After watching the start (the multihulls starting half an hour after the far more numerous and better-known monohulls), we’d hit the road with Mum to drive up the coast, usually spending a night in a motel in a town like Gin Gin, then continue to Gladstone.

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Genghis Khan is launched on a high tide just metres from the house.

In those days the race coincided with a festival in the sleepy (pre-mining boom) town, and each crew would be billeted in the home of a local family. After a few days in town we’d head out to Keppel, where we befriended a family of old-timers living on the quiet (non-resort) side of the isle and had a whole boulder-covered beach to ourselves.

1976 was particularly memorable. We got to Gladstone on Easter Saturday to find the waterfront crowded with excited spectators. To our surprise, Devils 3 was already moored at the jetty, Dad and his crew all smiles; we were used to being there when the boat slipped over the finish line.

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The only picture I could find online of Devils 3 in action. Dad at the helm and my cousin Peter at the bow.

“How did you go?” Mum asked. “Oh, we won,” said Dad with his standard modesty. Devils was a revolutionary partnership between Dad and the nautical architect Lex Nicol, who was among the crew. Their winning time, 27 hours, 47 minutes and three seconds, was the race record until 1981.

(Cliffhanger was, perhaps, even more formidable. Dad recalls reaching a speed under sail of 32 knots. Let me put that in layman’s terms: It’s freakin’ fast.)

I credit these childhood encounters with the water and islands for my love of the outdoors and the environment, not to mention the thrill of journeying and adventure. For Dad, of course, the painstaking realisation of a plan, largely independently, was another reward.

But the hard work with boats never ends after they’re launched. They’re never really finished; there’s constant maintenance and an ongoing battle against the predations of barnacles and marine growth.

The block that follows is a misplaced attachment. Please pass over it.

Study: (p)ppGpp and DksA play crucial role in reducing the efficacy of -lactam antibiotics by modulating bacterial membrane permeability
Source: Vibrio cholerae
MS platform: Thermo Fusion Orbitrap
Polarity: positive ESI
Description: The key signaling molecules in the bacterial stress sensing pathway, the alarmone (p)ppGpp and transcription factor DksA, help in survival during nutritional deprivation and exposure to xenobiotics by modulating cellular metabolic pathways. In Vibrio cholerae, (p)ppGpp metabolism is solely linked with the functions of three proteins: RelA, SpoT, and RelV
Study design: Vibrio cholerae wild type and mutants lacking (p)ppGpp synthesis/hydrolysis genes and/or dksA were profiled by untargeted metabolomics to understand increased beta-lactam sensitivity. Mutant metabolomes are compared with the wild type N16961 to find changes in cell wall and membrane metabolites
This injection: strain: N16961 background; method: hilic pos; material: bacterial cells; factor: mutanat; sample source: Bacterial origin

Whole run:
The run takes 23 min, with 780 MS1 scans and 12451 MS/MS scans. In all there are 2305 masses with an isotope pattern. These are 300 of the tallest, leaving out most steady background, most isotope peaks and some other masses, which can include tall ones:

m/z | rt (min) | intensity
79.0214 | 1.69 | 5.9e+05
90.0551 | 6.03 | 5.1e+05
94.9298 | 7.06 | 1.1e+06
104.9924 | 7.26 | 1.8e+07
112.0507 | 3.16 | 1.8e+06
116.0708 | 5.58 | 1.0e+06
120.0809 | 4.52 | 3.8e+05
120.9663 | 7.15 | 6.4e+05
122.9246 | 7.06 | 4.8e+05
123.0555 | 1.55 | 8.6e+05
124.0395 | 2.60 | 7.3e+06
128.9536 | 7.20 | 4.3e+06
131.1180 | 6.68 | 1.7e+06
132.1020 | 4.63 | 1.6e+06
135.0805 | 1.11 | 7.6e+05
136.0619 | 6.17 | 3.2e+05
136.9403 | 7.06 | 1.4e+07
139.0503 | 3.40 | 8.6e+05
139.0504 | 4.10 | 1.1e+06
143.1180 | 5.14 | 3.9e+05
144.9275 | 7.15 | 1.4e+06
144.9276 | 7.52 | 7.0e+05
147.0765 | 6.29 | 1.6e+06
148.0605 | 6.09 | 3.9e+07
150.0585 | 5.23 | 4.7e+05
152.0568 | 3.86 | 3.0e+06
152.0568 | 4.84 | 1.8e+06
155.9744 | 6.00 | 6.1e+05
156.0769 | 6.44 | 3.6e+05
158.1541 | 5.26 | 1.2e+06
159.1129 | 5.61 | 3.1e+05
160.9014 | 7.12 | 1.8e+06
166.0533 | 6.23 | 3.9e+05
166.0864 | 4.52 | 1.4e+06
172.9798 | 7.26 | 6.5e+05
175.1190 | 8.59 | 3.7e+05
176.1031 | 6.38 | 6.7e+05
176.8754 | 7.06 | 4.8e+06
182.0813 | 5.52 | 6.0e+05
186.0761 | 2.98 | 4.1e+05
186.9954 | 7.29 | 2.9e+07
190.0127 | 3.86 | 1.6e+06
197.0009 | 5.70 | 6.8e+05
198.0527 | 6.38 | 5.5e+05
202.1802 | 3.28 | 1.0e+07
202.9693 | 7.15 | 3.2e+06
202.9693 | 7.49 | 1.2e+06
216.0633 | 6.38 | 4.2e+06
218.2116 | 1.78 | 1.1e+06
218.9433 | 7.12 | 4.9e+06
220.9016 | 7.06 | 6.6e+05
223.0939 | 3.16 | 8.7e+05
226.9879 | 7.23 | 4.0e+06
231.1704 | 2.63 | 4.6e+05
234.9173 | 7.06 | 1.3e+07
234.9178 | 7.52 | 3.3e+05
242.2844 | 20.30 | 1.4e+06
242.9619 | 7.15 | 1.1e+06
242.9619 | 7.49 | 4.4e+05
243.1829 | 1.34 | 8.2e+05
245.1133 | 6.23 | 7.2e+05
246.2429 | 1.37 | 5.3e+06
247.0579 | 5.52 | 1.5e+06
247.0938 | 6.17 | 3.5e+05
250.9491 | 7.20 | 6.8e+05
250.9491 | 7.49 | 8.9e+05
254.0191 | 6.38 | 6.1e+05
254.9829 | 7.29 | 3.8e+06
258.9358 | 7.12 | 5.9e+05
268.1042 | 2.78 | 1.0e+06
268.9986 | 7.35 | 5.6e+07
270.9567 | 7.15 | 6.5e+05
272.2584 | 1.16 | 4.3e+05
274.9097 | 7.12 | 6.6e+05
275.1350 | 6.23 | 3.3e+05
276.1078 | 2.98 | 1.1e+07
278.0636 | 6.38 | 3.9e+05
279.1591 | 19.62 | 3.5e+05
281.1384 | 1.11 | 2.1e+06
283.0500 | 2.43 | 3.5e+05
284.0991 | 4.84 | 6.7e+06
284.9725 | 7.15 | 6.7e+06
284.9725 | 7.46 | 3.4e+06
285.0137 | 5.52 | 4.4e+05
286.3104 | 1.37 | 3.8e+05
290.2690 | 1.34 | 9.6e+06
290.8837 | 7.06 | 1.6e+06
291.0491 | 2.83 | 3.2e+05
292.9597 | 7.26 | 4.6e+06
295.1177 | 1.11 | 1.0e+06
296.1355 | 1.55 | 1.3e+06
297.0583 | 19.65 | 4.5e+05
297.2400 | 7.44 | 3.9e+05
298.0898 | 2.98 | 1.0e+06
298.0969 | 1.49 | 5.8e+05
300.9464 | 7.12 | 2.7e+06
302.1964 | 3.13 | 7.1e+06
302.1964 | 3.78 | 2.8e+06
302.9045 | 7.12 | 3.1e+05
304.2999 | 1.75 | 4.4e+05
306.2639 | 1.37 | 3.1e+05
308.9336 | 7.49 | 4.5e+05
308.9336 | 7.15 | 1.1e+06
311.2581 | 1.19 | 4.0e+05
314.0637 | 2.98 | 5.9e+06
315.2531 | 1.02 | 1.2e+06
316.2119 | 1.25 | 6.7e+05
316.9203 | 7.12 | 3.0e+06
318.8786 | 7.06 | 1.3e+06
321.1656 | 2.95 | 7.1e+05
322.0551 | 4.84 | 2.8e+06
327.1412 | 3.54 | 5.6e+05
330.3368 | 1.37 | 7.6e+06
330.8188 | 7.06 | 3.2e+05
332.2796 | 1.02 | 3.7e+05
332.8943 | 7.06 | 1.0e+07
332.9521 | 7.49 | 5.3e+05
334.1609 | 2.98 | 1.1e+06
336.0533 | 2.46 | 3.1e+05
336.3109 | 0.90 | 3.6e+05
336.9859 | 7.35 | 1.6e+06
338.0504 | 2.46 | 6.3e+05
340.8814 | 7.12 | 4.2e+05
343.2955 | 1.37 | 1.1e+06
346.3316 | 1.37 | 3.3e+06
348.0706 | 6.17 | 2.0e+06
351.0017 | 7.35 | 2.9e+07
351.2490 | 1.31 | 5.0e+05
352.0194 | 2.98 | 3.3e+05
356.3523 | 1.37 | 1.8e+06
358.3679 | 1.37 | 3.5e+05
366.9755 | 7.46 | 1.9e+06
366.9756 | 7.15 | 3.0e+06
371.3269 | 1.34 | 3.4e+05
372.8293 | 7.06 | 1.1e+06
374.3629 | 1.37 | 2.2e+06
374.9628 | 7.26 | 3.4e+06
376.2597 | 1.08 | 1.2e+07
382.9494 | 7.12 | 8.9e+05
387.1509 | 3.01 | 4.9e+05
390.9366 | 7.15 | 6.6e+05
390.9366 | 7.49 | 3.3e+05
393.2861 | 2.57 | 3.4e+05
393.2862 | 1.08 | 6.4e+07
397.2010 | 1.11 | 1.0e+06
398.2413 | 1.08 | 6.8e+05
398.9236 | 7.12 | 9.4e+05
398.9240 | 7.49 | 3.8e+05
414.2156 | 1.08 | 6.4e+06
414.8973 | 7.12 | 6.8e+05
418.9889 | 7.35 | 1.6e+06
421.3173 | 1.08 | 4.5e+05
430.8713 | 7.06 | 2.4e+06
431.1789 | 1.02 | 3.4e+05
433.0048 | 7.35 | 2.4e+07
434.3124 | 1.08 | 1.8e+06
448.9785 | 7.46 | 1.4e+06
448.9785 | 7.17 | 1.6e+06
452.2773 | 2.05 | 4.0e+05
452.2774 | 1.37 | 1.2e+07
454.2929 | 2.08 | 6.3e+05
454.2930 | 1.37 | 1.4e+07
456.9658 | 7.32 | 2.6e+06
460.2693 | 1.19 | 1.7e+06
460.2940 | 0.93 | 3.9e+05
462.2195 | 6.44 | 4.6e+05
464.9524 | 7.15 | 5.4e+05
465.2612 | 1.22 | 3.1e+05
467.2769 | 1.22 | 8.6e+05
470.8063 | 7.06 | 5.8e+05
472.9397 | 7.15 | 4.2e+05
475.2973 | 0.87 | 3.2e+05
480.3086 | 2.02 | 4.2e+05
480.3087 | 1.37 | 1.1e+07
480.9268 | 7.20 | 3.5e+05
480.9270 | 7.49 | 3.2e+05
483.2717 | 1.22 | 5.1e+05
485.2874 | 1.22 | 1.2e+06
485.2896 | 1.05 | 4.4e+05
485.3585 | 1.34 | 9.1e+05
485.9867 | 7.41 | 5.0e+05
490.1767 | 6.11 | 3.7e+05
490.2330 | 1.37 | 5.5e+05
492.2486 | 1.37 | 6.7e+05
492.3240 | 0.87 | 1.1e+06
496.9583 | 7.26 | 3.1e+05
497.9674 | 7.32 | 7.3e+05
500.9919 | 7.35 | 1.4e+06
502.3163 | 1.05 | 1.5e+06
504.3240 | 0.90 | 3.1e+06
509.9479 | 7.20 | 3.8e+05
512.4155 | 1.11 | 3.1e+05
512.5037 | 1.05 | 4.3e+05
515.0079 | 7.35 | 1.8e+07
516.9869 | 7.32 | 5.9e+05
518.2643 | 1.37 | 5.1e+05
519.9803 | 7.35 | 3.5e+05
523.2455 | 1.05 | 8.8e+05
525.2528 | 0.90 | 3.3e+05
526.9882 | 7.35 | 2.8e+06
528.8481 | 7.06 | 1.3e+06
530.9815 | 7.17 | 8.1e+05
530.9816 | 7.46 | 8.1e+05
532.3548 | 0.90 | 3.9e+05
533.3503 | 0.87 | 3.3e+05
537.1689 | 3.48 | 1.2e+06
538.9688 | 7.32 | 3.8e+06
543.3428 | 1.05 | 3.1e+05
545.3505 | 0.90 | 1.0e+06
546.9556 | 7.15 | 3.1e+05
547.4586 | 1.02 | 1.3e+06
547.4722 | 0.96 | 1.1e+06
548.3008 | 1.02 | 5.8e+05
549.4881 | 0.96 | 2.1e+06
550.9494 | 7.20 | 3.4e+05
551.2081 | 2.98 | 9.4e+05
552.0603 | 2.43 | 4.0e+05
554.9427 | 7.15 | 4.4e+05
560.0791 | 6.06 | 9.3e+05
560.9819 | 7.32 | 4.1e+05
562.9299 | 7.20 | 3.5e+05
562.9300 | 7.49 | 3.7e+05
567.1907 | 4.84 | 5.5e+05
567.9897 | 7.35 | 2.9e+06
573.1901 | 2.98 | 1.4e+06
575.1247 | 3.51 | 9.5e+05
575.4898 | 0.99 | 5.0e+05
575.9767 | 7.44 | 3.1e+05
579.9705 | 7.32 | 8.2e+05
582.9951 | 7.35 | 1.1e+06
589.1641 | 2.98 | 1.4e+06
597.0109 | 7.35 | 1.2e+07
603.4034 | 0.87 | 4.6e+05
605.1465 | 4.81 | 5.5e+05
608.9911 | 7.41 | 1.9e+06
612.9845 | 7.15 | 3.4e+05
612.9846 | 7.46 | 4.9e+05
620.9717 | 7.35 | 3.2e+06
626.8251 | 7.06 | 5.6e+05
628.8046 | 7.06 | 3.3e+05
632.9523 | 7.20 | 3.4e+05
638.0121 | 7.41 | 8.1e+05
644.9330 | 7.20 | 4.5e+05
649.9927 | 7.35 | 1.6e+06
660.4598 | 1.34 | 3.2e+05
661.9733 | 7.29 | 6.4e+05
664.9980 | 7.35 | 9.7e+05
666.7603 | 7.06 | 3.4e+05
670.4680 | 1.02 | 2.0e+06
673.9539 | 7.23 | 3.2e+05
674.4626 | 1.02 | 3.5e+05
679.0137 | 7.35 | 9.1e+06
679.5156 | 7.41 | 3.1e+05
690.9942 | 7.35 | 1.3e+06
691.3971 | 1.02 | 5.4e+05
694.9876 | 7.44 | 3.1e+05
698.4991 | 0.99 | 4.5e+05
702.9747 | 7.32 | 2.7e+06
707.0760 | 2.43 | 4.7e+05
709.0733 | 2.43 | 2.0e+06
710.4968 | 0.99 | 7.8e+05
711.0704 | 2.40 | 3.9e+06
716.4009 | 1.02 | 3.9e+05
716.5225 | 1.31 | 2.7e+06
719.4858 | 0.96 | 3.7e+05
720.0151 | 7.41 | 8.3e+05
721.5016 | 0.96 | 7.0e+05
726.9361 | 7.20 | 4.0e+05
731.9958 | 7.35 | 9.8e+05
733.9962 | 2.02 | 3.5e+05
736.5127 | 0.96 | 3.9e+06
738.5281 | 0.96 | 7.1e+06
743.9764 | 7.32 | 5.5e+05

Dad’s final multihull, a sleek and comfortable cruising catamaran called the Nudgee Budgie…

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The sun setting beyond Brisbane as the Budgie heads to Moreton Island.

..that was also an excellent racer (including winning three Gladstone races on handicap and one on “line honours”, meaning getting there fastest), provided years of service to my parents, their family and friends, but as he approached his eighties, Dad thought it wise to pass on that work to someone else before it got too much for him.

It’s an understatement to say that Dad likes to keep busy. The Budgie sold much faster than anticipated — it’s moored not far down Cabbage Tree Creek — and not having a boat for the first time in decades left him at a loose end.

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Dad taking me ashore for my first solo walk around Moreton. That’s the Budgie in the distance. I had no idea how long the walk would take, and we arranged to meet here at the Big Sandhill in two mornings’ time. I pushed myself hard despite some minor injuries, and it was my fastest time of the four 60-mile circuits I’ve done: two days and five hours.

It was barely three months before the screech of grinders and the sparks of welders returned to the backyard: